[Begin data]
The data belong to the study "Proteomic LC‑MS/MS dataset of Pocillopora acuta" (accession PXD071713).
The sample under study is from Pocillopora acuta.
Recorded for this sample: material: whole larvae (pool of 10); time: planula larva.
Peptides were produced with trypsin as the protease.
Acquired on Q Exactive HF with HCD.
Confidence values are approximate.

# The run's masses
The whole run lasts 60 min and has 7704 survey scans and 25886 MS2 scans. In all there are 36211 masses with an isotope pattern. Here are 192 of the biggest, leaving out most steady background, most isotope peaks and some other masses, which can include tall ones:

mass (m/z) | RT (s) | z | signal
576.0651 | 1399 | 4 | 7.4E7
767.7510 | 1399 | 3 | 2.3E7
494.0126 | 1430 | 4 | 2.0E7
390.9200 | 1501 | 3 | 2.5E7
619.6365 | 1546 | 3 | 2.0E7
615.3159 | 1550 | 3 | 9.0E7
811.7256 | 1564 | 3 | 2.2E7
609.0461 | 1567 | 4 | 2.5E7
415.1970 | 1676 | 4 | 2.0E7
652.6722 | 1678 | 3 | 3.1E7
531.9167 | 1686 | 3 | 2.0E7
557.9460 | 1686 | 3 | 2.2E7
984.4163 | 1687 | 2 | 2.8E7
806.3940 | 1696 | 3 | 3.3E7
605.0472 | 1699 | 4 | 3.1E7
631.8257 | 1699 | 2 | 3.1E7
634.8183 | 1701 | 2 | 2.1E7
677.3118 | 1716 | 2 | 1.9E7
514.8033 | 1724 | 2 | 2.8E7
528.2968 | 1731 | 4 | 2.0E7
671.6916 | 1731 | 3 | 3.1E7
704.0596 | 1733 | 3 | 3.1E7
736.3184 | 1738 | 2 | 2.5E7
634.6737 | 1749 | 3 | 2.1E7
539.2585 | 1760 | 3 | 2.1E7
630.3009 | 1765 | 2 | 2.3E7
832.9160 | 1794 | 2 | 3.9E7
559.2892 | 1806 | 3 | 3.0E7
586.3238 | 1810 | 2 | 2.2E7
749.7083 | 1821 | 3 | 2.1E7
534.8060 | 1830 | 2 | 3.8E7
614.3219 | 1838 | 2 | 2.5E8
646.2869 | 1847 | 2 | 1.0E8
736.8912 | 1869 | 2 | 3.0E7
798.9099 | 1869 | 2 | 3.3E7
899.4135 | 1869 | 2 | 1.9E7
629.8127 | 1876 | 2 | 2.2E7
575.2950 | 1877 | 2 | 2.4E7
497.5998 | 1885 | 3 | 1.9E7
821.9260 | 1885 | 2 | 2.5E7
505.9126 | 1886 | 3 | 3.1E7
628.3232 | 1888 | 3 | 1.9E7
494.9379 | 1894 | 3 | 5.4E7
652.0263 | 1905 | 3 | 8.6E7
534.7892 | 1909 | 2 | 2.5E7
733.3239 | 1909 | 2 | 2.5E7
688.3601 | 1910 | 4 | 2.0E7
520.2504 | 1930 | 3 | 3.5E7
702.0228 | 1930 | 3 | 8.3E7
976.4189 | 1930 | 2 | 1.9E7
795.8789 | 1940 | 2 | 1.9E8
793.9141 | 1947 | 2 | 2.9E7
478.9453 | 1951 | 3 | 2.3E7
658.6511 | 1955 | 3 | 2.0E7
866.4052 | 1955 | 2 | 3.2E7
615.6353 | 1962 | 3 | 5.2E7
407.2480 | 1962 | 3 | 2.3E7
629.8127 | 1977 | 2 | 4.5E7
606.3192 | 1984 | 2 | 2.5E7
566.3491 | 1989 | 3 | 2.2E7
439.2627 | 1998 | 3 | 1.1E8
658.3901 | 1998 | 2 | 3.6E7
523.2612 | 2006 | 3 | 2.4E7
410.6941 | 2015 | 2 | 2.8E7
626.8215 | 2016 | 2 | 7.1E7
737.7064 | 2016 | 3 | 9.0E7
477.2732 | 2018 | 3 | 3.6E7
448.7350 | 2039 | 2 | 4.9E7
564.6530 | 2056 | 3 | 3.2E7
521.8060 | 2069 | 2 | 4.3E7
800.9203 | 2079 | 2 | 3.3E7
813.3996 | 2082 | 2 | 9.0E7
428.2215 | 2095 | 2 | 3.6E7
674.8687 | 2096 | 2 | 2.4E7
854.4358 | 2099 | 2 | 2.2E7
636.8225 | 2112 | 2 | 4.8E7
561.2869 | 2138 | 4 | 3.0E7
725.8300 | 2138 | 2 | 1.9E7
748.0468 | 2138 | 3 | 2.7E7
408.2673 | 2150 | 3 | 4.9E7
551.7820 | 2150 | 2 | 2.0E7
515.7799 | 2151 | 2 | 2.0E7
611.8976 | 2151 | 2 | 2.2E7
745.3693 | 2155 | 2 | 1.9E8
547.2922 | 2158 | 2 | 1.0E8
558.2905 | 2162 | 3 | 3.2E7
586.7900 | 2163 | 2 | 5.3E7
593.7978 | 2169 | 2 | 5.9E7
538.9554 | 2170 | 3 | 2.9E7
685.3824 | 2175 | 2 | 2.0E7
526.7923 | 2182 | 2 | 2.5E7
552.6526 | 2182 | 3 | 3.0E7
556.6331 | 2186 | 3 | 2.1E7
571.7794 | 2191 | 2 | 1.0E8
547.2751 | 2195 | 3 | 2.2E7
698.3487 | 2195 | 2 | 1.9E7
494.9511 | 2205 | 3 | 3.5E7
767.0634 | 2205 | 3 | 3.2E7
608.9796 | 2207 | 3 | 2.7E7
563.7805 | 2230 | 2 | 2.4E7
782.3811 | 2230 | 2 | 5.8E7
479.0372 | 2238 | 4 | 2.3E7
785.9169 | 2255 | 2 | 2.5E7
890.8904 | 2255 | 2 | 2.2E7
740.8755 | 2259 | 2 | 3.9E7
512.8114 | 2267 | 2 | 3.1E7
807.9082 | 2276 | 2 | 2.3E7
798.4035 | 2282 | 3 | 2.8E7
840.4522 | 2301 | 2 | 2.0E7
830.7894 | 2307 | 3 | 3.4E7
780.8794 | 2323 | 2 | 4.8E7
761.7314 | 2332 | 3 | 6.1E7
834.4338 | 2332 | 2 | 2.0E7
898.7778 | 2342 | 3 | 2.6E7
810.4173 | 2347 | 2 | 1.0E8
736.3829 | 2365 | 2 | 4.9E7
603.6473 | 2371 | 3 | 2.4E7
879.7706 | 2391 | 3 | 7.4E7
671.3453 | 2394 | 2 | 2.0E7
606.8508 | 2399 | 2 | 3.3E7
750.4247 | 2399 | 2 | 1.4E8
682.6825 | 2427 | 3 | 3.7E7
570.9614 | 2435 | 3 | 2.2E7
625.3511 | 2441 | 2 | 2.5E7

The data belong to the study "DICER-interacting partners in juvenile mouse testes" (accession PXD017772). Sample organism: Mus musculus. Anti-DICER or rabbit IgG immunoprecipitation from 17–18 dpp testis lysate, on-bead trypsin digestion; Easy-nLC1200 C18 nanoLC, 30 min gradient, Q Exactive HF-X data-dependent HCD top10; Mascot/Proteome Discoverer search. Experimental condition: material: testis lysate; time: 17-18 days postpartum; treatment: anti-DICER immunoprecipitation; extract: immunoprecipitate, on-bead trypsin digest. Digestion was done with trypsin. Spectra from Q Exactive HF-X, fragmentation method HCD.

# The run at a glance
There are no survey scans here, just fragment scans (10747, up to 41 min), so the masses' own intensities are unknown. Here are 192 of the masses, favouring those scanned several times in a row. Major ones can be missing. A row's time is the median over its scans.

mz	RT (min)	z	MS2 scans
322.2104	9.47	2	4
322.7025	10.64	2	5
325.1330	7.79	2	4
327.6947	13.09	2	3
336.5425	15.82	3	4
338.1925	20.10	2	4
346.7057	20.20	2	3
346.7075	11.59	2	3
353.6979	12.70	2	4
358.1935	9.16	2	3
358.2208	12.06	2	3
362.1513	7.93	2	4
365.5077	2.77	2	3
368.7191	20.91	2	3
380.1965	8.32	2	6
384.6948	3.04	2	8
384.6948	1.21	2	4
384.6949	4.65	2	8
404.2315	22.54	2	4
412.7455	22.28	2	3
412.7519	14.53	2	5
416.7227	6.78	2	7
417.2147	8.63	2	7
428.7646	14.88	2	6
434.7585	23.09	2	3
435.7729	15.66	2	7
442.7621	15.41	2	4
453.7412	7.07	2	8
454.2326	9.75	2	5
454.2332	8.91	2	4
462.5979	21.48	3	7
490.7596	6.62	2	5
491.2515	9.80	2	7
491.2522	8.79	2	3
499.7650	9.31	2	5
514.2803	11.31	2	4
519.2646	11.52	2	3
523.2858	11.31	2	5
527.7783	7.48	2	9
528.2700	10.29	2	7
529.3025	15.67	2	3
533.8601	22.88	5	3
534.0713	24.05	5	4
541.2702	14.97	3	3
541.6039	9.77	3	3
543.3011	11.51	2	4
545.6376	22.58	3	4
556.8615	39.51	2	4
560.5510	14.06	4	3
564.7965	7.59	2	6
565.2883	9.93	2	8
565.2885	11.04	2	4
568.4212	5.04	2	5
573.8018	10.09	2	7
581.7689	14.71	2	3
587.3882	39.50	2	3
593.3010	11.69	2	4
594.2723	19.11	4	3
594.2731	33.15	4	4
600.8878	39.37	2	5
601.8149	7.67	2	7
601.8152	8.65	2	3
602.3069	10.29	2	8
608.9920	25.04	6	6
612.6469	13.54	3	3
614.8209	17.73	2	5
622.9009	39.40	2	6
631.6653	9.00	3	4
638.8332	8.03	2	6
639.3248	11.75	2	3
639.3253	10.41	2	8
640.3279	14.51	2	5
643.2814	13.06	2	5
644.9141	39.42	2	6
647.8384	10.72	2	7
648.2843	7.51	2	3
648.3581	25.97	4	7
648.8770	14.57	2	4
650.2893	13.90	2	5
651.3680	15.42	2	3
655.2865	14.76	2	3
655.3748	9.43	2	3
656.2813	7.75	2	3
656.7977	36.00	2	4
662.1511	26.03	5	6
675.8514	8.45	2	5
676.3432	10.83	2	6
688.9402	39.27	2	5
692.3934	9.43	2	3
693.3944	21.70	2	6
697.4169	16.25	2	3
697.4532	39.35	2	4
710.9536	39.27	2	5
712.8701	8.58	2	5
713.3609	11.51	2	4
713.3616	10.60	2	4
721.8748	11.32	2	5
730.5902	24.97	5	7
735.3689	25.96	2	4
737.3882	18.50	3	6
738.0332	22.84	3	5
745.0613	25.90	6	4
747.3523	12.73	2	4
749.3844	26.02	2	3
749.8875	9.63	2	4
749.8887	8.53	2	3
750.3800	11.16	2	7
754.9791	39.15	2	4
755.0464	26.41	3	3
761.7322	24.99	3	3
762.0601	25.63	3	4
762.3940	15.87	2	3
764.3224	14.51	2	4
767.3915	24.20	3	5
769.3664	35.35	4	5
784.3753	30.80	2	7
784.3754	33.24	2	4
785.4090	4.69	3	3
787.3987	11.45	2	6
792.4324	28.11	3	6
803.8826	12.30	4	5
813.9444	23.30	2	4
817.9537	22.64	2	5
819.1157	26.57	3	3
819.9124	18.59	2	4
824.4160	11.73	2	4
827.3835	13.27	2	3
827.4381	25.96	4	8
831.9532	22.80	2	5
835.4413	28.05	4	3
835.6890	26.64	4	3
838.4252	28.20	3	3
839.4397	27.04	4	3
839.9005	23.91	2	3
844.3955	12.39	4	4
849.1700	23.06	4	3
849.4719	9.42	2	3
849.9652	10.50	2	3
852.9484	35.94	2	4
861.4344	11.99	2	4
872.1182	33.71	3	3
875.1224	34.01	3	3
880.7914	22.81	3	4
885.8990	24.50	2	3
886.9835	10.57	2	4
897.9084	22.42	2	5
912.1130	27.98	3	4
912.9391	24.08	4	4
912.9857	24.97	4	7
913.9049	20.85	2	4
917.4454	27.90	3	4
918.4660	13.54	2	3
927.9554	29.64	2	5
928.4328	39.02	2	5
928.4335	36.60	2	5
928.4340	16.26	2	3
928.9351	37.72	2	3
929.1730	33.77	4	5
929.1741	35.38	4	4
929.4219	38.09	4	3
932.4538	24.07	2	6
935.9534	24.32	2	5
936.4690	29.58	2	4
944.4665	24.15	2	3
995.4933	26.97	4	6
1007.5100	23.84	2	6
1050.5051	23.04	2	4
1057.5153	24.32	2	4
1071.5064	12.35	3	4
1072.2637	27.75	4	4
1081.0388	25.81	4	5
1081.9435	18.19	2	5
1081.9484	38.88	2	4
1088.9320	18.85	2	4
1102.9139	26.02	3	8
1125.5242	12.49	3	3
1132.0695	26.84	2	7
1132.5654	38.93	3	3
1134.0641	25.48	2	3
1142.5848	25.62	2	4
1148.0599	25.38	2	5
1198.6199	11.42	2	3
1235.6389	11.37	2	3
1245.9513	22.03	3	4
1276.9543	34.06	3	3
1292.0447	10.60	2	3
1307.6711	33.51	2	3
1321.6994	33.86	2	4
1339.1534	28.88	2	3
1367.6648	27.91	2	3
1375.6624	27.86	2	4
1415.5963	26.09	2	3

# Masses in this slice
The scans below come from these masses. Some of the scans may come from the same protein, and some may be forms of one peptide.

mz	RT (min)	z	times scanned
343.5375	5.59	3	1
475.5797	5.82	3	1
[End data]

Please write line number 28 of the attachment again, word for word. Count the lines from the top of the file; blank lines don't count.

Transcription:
514.8033 | 1724 | 2 | 2.8E7